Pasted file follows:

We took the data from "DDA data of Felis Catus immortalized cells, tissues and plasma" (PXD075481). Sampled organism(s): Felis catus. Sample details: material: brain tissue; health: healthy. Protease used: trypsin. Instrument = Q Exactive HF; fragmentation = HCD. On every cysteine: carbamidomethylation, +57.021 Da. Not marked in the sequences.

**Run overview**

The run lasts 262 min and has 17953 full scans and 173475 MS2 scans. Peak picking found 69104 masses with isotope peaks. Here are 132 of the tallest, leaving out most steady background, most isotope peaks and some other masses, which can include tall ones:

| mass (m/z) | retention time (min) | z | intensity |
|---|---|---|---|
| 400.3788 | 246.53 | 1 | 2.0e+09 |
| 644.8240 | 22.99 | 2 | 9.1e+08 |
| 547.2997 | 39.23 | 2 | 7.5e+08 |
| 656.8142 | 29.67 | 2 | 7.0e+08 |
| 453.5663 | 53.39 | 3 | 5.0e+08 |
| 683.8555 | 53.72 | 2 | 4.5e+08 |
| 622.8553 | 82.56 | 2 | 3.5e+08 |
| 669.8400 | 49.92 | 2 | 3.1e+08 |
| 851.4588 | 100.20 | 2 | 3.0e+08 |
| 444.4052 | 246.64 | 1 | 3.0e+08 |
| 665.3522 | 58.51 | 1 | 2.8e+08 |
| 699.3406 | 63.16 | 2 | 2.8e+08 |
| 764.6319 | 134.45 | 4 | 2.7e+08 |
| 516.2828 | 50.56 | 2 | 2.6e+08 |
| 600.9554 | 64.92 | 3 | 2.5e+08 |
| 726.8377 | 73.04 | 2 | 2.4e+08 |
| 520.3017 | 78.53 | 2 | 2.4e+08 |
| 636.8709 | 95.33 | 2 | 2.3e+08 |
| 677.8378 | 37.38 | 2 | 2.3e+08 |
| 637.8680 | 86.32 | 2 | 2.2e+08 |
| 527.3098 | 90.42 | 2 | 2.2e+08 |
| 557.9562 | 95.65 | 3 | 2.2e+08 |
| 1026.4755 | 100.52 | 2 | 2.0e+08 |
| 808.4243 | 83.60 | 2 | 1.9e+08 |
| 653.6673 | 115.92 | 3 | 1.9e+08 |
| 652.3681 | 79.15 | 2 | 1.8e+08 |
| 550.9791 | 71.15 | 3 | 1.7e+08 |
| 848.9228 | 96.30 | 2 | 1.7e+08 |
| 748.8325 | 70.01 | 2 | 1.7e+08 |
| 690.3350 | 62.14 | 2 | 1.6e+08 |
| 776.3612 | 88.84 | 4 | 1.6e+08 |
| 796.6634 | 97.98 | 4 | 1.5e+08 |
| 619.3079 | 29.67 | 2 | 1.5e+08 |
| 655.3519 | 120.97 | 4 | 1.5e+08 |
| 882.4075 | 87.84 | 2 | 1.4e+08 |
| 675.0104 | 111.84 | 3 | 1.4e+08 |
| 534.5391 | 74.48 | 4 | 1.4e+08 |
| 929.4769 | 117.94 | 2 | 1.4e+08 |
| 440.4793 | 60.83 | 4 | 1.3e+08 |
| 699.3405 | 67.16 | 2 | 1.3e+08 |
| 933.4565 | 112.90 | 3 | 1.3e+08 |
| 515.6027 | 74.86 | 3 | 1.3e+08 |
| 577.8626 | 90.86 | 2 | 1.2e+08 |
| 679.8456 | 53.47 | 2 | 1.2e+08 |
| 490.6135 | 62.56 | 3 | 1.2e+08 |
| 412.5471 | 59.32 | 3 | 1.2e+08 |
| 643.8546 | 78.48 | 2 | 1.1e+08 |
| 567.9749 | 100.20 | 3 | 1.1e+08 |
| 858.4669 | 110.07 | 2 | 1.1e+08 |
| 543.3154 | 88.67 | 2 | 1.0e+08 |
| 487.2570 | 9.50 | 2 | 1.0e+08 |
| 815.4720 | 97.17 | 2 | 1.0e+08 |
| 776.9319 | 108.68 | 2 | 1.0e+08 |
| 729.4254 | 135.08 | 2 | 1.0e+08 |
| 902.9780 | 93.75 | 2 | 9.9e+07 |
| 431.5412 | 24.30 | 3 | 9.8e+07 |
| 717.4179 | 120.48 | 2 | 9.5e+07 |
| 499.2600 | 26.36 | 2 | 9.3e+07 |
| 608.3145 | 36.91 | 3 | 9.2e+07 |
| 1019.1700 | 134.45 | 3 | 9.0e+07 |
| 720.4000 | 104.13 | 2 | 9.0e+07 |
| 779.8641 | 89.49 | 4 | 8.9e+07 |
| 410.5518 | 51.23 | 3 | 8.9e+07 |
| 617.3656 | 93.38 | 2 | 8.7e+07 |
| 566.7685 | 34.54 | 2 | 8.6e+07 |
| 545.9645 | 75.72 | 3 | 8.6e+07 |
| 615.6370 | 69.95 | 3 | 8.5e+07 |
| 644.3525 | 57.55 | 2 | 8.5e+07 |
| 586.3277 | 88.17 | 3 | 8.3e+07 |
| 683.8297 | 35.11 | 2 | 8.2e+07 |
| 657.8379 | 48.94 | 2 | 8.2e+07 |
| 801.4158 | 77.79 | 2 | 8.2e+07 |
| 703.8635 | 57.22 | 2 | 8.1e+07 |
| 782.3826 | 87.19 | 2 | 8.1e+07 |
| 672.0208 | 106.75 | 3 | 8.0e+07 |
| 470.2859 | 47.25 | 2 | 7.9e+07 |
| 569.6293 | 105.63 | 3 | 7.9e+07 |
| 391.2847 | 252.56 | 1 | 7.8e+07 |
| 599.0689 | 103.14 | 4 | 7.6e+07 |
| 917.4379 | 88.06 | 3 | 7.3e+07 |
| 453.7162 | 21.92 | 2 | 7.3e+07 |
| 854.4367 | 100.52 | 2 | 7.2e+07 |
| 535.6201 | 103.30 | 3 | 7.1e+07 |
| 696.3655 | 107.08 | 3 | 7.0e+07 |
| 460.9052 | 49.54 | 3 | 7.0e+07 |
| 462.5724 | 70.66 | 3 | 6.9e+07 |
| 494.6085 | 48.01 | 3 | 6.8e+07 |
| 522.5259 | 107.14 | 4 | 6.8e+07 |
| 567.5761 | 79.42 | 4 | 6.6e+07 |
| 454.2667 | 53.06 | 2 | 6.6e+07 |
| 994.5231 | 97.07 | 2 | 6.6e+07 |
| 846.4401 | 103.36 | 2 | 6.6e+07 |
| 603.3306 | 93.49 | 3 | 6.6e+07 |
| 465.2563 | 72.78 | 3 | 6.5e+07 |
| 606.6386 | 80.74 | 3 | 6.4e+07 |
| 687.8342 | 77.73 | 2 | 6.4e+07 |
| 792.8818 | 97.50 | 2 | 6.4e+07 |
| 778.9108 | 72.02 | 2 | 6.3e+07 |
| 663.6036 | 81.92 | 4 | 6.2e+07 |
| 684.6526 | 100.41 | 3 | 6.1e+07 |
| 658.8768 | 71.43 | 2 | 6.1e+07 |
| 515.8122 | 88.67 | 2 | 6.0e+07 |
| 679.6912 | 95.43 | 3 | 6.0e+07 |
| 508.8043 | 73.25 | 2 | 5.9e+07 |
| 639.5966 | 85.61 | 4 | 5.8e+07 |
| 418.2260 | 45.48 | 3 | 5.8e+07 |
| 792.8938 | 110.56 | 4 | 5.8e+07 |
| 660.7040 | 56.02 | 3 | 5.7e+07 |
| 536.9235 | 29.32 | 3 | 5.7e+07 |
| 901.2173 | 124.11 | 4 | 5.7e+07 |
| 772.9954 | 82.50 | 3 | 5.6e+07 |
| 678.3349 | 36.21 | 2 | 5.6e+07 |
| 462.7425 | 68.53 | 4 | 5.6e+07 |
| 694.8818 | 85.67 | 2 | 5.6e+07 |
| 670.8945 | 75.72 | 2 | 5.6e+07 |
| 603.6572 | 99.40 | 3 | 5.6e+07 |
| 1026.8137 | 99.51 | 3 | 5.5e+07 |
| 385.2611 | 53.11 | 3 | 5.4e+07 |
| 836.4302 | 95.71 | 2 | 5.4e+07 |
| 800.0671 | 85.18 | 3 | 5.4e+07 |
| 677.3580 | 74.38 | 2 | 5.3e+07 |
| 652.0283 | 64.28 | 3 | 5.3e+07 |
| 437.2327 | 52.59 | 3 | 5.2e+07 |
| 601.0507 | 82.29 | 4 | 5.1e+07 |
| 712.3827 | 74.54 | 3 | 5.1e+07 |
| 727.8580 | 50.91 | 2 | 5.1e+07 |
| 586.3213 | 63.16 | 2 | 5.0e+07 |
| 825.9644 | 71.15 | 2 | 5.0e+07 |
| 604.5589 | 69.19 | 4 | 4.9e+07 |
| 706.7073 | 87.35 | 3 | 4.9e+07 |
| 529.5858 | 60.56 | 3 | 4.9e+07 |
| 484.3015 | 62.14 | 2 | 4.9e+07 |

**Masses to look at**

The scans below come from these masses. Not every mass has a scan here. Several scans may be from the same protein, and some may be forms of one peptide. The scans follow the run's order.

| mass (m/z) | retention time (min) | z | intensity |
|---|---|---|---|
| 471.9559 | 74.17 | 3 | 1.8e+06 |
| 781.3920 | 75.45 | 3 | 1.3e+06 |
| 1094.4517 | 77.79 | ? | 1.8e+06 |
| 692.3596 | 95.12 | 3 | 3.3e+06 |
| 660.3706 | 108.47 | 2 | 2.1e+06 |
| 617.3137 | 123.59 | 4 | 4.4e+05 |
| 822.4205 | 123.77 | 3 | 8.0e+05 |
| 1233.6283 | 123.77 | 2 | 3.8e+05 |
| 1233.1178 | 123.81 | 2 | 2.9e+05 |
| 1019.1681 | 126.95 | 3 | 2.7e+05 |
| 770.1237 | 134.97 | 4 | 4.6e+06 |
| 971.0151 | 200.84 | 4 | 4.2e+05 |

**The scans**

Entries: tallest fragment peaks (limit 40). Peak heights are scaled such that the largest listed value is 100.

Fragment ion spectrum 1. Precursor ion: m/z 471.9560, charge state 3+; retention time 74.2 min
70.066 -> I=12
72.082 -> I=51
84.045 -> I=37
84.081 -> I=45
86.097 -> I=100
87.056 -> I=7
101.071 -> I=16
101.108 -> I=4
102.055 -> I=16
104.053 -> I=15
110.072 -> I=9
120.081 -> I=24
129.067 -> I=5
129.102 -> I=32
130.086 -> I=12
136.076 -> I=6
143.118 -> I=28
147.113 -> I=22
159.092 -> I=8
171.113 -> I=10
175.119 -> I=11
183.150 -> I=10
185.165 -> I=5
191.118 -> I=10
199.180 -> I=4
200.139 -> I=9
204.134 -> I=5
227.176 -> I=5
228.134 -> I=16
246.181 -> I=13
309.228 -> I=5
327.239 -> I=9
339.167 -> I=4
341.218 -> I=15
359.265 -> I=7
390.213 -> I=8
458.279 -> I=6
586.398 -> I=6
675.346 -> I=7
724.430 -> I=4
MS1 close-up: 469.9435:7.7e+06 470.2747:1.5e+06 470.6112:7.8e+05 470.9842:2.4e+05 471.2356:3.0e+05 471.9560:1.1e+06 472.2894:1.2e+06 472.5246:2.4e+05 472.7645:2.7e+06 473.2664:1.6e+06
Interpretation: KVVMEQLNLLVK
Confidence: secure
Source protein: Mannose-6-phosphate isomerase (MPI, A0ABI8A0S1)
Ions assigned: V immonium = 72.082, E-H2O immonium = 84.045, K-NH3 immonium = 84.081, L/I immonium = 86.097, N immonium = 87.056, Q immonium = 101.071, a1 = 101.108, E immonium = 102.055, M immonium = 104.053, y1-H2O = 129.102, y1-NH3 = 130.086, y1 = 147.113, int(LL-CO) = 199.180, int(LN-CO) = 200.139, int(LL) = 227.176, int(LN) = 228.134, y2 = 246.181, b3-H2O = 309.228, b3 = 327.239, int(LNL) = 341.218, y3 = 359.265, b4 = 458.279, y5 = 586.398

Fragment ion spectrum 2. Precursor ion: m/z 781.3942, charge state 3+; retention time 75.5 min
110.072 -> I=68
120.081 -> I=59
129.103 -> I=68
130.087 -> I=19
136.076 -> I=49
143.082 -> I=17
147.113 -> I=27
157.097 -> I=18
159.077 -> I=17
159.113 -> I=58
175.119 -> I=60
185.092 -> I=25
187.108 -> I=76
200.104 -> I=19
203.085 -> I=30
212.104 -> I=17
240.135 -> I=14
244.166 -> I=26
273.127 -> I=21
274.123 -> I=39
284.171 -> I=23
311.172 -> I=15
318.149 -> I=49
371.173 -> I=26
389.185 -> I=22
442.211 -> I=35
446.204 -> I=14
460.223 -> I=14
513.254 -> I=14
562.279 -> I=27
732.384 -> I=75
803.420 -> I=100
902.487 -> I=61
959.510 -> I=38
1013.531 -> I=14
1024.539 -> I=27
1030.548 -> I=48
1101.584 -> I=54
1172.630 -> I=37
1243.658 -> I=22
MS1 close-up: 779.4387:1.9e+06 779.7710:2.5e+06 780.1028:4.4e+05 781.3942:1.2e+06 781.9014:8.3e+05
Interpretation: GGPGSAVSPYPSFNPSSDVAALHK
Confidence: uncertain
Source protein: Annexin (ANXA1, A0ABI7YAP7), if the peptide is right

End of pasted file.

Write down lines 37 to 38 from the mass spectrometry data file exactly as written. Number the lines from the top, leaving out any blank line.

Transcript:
| 796.6634 | 97.98 | 4 | 1.5e+08 |
| 619.3079 | 29.67 | 2 | 1.5e+08 |